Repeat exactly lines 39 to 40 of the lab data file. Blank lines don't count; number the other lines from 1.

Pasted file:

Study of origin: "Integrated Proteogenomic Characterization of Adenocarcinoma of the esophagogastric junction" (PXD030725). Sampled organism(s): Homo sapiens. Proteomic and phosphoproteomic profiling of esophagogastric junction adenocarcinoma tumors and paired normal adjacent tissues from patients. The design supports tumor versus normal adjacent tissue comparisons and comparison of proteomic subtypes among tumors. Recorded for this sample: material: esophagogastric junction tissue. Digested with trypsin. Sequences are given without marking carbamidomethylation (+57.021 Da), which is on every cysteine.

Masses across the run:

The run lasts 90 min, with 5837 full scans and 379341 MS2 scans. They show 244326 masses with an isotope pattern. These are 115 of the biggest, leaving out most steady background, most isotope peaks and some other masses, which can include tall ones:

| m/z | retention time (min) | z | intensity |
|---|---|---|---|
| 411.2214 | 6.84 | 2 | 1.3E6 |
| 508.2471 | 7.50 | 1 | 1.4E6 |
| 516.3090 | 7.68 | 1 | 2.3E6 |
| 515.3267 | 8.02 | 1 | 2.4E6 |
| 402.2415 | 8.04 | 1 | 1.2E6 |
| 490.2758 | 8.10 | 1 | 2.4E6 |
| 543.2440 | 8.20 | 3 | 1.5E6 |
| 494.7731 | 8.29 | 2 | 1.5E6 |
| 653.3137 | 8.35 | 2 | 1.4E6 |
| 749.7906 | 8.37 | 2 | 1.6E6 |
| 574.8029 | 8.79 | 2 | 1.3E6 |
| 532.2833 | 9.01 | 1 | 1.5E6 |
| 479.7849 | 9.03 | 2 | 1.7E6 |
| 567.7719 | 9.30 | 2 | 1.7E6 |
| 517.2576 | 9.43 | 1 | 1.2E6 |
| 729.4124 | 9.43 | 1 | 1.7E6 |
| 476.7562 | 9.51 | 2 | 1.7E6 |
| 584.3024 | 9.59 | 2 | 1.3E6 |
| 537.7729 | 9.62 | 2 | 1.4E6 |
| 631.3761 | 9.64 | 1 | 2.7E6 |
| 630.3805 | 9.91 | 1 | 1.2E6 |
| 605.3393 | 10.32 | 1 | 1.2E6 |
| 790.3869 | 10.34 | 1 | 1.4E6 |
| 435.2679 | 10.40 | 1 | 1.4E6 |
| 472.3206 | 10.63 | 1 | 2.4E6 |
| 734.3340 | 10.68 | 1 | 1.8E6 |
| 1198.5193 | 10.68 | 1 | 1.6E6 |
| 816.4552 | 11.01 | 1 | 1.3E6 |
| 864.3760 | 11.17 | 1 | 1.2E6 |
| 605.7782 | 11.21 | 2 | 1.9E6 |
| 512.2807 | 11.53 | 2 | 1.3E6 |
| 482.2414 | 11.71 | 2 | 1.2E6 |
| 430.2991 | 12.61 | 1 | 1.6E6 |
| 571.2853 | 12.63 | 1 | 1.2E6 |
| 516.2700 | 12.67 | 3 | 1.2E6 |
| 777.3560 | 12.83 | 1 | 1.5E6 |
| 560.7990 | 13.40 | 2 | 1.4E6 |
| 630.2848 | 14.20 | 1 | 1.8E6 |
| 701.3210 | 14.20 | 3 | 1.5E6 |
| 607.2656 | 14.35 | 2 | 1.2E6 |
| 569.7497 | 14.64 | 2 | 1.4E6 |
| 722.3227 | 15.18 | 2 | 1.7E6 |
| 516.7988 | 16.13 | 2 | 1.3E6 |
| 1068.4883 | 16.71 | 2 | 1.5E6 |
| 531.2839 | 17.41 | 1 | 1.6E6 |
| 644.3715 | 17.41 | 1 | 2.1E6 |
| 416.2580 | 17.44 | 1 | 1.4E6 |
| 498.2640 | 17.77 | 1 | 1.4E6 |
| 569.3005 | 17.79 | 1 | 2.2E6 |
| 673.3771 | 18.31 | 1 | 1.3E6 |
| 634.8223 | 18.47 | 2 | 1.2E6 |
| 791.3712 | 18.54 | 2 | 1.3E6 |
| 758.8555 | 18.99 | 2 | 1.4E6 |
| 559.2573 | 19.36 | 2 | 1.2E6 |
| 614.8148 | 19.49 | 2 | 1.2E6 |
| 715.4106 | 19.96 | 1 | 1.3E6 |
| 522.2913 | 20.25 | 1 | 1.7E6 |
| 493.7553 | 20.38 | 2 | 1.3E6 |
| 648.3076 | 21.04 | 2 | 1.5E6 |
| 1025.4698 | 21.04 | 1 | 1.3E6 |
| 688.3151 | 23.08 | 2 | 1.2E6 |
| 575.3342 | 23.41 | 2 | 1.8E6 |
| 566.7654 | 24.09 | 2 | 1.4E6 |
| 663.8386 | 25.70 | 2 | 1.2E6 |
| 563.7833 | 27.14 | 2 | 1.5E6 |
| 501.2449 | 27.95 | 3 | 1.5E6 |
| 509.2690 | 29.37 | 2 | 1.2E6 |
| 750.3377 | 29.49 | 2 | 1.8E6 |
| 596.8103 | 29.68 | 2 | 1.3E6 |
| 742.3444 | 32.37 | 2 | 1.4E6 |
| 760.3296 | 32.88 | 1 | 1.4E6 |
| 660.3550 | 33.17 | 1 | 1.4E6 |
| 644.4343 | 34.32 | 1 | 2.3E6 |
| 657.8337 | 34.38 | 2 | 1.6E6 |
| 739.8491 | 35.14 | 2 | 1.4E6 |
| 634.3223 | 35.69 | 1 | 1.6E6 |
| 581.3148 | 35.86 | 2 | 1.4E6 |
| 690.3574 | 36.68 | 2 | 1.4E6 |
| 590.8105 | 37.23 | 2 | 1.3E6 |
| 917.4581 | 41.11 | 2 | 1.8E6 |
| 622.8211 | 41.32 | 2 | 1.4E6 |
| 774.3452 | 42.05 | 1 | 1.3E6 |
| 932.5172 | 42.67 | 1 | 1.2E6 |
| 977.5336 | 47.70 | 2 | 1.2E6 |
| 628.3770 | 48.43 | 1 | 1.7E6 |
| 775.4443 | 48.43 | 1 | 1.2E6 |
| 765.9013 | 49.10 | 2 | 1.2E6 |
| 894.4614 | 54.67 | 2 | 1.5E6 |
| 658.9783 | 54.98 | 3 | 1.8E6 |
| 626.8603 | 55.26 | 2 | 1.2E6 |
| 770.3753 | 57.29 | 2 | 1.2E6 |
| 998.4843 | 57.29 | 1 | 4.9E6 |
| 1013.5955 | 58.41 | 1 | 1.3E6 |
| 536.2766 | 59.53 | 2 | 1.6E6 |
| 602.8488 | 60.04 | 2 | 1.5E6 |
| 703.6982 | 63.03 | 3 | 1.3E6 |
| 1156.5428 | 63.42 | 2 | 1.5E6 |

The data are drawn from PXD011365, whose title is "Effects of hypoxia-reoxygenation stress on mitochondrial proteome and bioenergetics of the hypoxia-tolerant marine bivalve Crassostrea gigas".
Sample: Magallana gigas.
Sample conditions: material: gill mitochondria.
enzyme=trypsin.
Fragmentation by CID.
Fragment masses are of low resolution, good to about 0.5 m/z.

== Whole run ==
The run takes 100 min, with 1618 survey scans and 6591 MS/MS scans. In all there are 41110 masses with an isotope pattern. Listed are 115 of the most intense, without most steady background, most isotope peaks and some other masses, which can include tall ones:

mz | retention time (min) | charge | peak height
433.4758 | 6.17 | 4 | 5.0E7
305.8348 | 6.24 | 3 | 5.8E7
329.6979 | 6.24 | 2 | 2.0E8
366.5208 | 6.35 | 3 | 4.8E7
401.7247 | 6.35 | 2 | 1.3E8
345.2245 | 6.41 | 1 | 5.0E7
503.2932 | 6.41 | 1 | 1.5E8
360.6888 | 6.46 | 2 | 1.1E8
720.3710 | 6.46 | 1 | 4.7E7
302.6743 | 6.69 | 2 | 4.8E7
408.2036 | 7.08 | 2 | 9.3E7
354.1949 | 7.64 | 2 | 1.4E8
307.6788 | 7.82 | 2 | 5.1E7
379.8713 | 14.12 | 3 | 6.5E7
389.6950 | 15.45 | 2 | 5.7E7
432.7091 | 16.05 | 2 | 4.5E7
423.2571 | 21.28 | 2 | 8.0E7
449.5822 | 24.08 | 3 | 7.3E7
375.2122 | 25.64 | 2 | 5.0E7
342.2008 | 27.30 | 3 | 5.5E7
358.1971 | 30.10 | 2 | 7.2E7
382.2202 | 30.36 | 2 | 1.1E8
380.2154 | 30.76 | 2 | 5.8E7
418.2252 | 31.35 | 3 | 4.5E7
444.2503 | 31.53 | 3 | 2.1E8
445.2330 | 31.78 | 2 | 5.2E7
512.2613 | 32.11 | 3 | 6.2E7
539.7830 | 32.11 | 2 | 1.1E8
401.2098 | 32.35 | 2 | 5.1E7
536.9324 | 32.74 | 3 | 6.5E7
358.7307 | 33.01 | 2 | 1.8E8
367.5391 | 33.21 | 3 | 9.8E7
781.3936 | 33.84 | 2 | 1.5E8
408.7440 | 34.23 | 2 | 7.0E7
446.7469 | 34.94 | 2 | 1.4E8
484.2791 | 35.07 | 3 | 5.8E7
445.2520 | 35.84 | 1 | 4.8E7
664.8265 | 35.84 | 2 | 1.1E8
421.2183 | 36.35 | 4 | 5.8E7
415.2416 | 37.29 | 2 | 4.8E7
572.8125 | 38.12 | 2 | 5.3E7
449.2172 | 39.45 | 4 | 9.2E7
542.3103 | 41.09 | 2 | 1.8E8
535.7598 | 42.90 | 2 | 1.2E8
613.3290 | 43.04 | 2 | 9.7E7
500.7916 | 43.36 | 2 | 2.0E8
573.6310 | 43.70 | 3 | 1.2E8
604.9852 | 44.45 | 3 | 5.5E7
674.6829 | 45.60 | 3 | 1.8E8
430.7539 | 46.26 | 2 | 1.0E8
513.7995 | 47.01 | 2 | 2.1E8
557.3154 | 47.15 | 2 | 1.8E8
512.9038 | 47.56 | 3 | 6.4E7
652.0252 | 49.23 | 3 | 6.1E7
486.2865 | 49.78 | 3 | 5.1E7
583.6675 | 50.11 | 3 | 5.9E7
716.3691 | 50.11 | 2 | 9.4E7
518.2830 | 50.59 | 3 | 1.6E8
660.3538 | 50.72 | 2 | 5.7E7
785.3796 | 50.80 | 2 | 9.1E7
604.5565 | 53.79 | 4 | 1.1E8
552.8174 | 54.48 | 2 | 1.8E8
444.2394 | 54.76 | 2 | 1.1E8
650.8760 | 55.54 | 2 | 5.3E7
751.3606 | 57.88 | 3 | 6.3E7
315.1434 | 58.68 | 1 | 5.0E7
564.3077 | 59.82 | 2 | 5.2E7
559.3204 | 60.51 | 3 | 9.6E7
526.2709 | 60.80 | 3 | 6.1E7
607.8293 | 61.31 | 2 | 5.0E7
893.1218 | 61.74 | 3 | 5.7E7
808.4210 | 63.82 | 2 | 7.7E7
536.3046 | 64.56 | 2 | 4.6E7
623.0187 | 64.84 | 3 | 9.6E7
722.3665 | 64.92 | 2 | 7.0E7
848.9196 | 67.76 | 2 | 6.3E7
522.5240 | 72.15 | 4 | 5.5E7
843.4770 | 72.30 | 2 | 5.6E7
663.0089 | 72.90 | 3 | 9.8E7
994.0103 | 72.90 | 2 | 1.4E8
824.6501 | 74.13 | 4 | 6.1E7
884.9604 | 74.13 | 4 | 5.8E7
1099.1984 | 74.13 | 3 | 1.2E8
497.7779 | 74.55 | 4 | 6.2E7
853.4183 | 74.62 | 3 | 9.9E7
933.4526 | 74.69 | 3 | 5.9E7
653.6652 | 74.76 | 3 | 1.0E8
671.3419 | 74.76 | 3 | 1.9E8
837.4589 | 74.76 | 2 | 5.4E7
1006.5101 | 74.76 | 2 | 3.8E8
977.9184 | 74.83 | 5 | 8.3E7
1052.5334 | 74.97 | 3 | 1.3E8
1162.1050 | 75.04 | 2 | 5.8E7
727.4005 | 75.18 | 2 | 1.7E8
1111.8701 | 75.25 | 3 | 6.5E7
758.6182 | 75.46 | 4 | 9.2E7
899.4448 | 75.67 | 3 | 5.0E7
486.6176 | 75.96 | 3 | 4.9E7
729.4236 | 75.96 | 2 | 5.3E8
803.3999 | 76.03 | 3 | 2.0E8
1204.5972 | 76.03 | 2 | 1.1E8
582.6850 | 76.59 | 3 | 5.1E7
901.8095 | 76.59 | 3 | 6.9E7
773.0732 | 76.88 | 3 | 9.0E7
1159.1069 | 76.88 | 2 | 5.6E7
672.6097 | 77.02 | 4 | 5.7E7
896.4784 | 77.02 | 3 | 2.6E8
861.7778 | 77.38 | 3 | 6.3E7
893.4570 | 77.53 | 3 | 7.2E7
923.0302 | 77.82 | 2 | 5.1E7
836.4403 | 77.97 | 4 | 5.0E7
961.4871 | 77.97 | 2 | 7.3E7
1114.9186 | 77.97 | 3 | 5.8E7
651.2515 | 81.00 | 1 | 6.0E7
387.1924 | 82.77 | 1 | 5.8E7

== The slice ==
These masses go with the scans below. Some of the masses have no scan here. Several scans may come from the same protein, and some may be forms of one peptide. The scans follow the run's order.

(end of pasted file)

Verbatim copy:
| 571.2853 | 12.63 | 1 | 1.2E6 |
| 516.2700 | 12.67 | 3 | 1.2E6 |